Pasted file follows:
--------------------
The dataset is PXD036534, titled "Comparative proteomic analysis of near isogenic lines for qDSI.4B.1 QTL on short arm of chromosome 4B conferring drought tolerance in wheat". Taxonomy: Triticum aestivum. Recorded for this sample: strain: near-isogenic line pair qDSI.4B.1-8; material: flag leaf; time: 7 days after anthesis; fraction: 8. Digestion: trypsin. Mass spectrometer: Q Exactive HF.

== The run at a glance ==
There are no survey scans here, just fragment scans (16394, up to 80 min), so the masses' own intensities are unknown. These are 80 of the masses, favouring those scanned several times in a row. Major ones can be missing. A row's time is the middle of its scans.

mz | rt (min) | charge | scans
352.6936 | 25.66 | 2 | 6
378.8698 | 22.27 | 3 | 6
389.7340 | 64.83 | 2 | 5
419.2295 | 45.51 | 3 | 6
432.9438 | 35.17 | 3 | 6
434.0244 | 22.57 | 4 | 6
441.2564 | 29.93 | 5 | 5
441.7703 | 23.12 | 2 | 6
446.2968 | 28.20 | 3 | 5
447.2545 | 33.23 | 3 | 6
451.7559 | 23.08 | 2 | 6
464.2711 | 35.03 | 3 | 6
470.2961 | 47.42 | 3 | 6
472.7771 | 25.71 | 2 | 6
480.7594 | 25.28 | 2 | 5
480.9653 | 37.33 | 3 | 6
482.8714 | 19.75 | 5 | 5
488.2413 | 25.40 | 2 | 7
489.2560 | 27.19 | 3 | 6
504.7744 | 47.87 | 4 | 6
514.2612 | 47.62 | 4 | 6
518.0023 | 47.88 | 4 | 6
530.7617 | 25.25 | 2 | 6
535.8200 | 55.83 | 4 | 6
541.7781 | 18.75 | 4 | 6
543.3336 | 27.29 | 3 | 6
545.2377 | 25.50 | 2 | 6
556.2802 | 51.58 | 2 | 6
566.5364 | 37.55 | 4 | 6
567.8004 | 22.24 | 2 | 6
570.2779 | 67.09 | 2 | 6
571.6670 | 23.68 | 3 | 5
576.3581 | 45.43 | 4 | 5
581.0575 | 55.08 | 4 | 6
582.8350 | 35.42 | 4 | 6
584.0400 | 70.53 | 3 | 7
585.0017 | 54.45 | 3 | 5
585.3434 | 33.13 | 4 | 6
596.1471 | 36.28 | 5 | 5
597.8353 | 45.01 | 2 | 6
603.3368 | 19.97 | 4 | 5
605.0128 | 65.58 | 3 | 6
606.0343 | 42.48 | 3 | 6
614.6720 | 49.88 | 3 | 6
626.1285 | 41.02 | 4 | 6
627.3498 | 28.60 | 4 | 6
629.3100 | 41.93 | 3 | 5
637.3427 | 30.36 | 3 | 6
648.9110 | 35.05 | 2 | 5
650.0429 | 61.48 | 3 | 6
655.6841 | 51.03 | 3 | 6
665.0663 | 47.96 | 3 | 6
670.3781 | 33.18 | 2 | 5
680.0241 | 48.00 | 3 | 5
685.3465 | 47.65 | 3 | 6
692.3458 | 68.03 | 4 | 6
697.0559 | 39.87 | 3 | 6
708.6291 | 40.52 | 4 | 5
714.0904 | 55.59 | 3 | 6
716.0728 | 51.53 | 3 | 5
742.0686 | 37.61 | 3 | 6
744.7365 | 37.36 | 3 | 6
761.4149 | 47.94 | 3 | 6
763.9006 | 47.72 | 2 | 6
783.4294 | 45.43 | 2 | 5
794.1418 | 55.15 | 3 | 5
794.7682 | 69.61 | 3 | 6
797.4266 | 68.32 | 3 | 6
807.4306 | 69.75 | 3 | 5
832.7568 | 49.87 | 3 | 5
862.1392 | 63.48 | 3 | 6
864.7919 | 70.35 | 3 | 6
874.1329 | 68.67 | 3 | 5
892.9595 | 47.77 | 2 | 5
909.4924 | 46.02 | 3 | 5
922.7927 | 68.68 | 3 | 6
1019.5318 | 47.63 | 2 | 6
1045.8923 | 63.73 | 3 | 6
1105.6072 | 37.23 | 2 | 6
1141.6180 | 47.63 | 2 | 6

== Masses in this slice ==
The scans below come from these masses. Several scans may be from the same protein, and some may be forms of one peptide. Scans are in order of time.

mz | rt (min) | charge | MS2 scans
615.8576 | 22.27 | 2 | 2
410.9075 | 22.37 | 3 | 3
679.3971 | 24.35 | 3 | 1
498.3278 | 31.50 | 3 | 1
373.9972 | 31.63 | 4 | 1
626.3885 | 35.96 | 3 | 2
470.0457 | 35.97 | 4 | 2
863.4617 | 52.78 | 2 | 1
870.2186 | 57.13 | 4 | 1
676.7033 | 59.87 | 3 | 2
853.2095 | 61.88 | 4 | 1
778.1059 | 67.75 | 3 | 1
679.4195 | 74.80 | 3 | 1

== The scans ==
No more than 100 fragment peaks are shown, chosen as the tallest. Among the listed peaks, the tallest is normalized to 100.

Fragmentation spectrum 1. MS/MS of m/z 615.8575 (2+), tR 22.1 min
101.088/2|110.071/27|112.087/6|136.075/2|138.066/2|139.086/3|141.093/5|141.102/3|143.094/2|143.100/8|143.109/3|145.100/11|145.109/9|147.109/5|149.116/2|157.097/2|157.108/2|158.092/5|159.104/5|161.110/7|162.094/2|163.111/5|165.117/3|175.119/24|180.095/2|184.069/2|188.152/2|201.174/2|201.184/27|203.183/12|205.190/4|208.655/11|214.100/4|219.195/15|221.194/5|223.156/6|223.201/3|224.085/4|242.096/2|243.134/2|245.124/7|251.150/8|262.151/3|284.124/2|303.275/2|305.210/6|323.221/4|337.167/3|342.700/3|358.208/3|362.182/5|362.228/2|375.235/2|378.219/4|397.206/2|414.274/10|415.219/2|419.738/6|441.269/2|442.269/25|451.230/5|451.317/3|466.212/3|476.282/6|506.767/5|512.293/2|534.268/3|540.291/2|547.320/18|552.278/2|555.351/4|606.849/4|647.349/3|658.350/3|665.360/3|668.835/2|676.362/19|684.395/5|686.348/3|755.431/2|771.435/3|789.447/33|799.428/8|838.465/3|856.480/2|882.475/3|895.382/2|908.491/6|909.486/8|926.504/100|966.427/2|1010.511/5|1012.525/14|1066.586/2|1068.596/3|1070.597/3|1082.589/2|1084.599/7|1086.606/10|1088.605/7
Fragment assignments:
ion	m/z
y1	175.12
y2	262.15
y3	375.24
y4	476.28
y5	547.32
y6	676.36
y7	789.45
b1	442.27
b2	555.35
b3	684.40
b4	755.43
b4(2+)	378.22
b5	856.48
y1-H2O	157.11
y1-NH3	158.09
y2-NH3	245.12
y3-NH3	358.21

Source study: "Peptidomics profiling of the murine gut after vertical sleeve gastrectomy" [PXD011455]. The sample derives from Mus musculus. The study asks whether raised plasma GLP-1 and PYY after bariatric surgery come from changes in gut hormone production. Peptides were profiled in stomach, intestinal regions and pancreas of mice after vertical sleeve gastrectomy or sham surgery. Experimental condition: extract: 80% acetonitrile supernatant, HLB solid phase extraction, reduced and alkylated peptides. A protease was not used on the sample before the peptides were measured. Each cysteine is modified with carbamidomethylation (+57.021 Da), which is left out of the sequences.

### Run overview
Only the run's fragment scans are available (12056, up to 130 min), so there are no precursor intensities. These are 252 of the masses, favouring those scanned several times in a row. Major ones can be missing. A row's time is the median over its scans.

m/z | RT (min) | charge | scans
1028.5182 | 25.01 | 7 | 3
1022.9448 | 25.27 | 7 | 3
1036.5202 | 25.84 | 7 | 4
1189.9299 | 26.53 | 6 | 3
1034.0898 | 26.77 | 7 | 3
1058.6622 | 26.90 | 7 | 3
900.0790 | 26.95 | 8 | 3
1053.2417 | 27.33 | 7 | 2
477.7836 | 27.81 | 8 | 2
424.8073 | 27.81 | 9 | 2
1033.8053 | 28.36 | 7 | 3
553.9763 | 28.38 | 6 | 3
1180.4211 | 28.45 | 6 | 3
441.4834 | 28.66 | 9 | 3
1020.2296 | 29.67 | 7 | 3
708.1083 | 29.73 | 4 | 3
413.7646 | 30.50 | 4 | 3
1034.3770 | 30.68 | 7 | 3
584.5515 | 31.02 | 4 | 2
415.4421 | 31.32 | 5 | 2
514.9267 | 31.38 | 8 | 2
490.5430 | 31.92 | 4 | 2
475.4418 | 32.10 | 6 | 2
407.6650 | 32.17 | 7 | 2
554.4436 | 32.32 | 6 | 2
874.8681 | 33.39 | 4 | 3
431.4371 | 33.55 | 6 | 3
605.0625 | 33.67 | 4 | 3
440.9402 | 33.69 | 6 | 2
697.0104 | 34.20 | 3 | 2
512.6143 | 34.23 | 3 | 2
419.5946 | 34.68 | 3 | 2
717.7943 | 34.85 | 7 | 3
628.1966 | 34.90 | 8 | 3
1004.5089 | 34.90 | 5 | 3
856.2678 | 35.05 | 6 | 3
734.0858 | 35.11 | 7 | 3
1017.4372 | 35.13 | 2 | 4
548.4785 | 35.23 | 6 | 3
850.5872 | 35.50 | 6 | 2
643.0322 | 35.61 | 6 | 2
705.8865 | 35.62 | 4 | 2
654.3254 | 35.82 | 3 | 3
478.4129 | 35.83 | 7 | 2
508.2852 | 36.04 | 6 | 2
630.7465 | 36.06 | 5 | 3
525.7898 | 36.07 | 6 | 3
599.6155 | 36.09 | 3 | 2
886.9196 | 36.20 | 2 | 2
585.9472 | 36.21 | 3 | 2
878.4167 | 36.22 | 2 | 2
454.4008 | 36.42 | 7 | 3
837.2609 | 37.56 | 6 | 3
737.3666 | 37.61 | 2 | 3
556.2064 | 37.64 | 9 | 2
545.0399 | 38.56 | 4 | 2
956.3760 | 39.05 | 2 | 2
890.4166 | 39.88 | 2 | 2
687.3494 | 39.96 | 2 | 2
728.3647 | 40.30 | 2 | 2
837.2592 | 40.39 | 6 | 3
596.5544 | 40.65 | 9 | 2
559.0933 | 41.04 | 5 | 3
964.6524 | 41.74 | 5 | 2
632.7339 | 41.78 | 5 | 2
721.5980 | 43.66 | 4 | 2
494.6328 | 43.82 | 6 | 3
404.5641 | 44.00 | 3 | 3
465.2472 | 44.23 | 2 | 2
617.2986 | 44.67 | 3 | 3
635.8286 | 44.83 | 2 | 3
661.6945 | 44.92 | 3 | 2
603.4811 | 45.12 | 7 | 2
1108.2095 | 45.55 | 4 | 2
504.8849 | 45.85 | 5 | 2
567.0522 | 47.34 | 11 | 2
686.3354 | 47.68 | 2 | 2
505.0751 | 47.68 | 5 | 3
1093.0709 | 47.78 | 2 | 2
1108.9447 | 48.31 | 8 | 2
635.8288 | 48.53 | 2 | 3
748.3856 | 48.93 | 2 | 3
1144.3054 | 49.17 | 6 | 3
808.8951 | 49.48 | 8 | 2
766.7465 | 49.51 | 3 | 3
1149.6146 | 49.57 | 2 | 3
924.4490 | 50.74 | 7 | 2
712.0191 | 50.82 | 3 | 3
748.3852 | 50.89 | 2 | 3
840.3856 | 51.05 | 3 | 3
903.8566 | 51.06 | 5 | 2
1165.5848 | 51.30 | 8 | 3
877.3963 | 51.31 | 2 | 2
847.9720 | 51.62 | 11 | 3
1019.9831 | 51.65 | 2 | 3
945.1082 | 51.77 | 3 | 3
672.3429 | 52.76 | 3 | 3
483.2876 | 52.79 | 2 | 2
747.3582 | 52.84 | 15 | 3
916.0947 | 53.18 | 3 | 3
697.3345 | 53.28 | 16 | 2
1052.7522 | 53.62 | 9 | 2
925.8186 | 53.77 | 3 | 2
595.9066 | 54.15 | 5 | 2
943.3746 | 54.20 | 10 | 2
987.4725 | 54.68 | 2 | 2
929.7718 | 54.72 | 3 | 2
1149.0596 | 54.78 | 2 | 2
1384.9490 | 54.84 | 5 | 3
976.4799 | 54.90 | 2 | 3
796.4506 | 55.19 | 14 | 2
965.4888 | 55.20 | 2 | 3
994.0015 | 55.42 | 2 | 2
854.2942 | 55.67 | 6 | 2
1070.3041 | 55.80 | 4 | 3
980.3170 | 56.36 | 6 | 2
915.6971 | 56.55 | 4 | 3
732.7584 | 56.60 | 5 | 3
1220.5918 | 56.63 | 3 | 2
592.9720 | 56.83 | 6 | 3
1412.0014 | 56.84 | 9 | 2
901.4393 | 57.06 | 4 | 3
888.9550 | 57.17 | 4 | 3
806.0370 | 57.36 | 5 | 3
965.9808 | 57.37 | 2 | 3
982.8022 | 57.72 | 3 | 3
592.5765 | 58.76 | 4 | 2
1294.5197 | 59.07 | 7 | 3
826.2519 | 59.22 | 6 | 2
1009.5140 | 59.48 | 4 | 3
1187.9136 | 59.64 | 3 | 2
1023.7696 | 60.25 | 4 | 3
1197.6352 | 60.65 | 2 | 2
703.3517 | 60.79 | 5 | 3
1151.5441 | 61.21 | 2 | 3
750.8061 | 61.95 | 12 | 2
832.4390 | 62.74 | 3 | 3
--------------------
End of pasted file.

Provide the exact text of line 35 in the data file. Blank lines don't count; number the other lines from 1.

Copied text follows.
570.2779 | 67.09 | 2 | 6